That's a bummer on the sub driver failing. A sub must get over worked pretty hard to wear it out to the point of coming apart, to my experience. Allowing repetitive "oil-canning" (bottoming out) of a sub is another way to ensure it's demise. Perhaps you just got a defective one. Luckily Dayton and PE are really good about replacing things under warranty...
 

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Discussion Starter · #14 ·
I did consider using dowels for braces. But from what I understand, bracing the way I did actually makes the cabinet more anti-resonant. I used dowels before and this method definitely makes the sub seem more solid. Rapping the walls makes a solid knock with no resonant effects as compared to my older dowel method. The Zaph build used eight larger braces, I used 12 braces the same size but it is 1"x2" vs. the Zaph's 2"x2" braces. I think that the 12 braces cover a larger area over the eight. The eight braces had some areas which sounded more resonant than others.

I sent my DA SPA-1000 back to PE and am awaiting their response. They were looking at it yesterday. I bought it the last week of April.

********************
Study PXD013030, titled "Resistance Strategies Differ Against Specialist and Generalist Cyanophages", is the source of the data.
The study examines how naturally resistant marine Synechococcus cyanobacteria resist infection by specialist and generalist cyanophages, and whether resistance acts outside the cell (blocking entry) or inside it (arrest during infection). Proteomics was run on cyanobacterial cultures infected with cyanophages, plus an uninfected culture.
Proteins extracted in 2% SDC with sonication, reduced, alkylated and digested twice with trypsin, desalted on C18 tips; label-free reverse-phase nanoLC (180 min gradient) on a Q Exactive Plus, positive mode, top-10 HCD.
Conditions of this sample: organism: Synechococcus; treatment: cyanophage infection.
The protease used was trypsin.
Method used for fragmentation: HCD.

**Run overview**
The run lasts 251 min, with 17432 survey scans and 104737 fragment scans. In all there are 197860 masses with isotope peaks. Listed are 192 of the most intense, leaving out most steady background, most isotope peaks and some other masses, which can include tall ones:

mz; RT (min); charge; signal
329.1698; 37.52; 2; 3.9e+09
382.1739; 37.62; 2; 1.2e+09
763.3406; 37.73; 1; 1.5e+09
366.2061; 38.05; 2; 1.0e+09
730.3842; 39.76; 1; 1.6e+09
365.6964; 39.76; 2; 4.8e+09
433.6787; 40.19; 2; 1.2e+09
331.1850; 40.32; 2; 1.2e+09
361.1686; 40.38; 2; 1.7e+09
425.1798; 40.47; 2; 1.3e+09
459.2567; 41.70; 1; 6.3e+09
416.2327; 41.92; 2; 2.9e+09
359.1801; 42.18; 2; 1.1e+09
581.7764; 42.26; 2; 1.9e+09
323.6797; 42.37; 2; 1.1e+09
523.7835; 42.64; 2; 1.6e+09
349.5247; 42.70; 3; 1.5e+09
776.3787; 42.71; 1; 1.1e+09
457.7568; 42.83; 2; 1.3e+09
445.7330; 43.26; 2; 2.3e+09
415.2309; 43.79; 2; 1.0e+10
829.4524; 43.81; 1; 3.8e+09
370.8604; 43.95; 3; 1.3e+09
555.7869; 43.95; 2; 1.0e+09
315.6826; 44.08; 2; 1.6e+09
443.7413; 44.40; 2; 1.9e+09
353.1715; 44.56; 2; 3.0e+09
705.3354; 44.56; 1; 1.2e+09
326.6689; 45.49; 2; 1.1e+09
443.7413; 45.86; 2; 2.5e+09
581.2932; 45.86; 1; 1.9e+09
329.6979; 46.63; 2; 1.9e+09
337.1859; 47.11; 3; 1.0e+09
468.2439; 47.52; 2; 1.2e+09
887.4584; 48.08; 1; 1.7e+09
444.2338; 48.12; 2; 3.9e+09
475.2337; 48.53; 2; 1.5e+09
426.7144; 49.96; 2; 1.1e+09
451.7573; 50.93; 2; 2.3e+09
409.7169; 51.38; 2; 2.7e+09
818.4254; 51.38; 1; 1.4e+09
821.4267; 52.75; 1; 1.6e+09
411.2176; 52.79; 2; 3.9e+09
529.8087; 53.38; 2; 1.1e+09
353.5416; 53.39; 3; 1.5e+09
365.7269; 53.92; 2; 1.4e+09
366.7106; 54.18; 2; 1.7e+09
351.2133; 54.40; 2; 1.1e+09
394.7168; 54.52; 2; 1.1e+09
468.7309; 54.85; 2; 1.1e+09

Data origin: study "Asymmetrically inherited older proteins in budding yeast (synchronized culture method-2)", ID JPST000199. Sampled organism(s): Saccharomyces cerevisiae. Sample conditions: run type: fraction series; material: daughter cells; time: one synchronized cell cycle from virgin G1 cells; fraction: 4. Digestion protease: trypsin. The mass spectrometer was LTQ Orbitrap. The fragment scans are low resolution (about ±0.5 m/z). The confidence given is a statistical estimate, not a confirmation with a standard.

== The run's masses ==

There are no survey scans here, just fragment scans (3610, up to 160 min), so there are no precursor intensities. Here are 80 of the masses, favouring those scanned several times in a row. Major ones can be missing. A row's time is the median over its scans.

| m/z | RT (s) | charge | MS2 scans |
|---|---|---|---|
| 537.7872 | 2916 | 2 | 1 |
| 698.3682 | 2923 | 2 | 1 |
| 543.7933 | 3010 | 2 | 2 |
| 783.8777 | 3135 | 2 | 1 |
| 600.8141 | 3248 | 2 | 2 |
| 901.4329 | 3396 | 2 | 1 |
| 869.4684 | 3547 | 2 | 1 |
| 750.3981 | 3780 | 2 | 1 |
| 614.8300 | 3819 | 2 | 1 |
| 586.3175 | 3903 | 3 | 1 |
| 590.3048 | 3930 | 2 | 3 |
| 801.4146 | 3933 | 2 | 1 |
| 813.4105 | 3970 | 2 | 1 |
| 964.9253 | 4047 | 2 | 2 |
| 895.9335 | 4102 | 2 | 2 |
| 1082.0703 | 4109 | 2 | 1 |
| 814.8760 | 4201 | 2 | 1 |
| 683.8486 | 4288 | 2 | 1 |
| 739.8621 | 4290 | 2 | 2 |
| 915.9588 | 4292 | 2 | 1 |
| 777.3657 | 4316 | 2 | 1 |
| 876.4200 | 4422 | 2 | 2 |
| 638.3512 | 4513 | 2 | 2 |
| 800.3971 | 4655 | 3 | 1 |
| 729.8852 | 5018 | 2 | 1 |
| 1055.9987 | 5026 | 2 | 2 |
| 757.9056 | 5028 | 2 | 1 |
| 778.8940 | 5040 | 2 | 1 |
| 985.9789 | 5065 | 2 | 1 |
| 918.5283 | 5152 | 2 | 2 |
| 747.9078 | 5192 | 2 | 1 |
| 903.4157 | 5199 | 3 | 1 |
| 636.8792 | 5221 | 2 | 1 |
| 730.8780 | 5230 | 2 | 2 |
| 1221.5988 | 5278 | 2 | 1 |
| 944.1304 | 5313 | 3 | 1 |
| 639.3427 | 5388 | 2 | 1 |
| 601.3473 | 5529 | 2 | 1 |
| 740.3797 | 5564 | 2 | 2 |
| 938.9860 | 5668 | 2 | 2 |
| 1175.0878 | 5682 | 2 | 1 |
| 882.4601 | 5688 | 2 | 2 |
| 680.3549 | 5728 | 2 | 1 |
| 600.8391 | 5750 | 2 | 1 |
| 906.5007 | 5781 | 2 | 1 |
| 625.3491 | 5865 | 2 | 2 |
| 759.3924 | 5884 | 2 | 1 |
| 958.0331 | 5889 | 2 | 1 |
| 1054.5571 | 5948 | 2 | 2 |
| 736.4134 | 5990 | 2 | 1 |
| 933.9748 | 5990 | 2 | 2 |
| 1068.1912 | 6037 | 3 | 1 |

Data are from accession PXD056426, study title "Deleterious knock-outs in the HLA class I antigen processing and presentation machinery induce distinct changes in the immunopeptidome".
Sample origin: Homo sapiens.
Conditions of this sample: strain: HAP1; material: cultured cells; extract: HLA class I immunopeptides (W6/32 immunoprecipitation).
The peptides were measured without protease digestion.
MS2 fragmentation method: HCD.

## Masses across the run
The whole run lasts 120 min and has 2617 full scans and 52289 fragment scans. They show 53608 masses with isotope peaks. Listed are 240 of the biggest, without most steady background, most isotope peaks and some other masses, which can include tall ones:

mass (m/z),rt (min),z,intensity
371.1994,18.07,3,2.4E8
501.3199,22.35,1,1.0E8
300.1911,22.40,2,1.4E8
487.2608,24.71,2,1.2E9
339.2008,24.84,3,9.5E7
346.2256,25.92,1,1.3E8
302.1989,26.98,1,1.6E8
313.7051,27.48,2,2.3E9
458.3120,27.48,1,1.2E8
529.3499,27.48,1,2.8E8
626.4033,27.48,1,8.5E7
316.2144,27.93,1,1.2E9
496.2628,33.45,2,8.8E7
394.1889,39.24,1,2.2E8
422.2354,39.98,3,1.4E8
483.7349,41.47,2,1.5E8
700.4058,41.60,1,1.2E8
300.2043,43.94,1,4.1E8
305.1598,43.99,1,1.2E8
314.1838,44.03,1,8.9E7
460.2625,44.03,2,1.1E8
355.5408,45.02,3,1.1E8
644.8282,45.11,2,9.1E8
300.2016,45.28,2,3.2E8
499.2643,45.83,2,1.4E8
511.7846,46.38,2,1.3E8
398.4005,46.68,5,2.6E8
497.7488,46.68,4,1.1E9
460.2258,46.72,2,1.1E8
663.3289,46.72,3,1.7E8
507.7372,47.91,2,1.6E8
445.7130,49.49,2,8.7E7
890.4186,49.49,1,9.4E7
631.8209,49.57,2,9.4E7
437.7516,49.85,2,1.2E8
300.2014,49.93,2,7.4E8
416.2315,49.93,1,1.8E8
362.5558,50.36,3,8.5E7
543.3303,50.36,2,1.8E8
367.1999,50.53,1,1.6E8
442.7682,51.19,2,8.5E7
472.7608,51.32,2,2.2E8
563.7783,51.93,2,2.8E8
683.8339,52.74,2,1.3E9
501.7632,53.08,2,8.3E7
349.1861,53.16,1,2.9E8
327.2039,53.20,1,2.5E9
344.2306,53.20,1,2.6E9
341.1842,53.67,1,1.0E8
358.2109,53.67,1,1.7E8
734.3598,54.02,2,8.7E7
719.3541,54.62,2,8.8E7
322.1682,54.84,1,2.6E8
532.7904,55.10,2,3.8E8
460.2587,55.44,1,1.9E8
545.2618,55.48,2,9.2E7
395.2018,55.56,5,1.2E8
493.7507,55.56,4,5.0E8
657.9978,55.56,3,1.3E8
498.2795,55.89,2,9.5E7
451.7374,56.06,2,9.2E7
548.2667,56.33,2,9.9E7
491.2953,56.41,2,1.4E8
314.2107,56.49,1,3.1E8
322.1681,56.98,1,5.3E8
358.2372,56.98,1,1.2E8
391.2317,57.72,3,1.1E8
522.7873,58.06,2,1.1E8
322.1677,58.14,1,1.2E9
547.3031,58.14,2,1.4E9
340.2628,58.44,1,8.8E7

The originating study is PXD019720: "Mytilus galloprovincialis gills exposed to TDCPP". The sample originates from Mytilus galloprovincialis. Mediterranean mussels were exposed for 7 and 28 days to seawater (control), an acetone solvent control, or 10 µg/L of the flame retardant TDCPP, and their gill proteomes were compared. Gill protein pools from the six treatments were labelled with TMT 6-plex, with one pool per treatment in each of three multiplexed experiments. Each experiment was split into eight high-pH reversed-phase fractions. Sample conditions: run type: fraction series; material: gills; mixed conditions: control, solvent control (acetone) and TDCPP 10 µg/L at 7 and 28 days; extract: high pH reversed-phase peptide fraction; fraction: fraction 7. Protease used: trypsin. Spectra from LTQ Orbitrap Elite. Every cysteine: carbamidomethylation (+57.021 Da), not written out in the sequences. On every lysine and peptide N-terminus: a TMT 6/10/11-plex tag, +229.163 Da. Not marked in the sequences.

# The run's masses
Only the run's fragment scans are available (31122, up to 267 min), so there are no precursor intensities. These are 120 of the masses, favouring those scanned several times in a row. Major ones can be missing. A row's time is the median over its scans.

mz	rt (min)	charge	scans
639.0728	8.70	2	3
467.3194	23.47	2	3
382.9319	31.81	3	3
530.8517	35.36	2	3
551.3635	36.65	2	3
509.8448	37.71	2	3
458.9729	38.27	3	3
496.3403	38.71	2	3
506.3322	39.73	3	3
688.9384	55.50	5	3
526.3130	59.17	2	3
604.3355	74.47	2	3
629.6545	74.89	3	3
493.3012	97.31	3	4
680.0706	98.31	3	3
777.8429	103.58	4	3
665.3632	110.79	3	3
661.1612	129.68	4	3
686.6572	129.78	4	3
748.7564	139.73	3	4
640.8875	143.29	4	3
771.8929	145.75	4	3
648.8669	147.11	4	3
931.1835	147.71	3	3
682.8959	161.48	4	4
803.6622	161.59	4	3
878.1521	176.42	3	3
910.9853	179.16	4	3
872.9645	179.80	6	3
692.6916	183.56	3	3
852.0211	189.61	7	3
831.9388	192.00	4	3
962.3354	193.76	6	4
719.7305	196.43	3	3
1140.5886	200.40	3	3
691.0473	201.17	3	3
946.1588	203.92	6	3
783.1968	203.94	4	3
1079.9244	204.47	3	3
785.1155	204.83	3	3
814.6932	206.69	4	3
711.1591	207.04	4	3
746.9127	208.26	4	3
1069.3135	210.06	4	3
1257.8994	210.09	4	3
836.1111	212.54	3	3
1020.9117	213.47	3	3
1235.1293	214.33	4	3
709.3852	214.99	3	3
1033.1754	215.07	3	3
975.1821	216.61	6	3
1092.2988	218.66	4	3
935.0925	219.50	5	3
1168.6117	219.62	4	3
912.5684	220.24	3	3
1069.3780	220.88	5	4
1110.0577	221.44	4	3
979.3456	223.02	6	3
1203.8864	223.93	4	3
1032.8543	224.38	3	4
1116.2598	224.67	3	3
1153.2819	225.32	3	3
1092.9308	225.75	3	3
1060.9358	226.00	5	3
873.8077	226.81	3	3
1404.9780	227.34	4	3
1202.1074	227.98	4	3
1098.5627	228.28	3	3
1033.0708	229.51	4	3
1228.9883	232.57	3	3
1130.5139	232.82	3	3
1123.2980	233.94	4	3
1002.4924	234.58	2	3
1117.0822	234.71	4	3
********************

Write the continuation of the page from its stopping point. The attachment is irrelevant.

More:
One of the mods told me to double check the driver seating... Air leakage could be causing the issue. I will check into that tonight. Hopefully that would be the cause.
 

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Discussion Starter · #15 ·
Thanks to one of the moderators, I was able to resolve my driver issue... The gasket was slightly misaligned causing an air leak. After repositioning, all is well... Unfortunately, while removing the driver, it slipped and nicked the left edge pretty badly. You can see it next to the left bolt hole.

Here are the pictures of the finished sub. Sorry, but the quality is kind of poor. The sub is in a black room. I had the lights on as well as two lights aimed directly at the sub.
 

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Looks beautiful to me! I like the styling of the woofer without a grill :T
 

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Nice build Jon! The paint came out nice. I have used the same bracing technique as you and it works good. The corner braces are easy to cut from scrap and they don't have to be fit to perfect length. They distribute vibration to perpendicular members, and they force wall vibrations to occur out of phase, which isn't likely at low frequency of a sub. I made the braces long enough so they attached 3/8 of the way into the panels. This provides 3/5 ratio (golden) and also spreads out the bracing force evenly across a panel when the braces are used on all sides. The best part is how easy they are to install compared to fitting traditional crossbraces or window braces.
Rich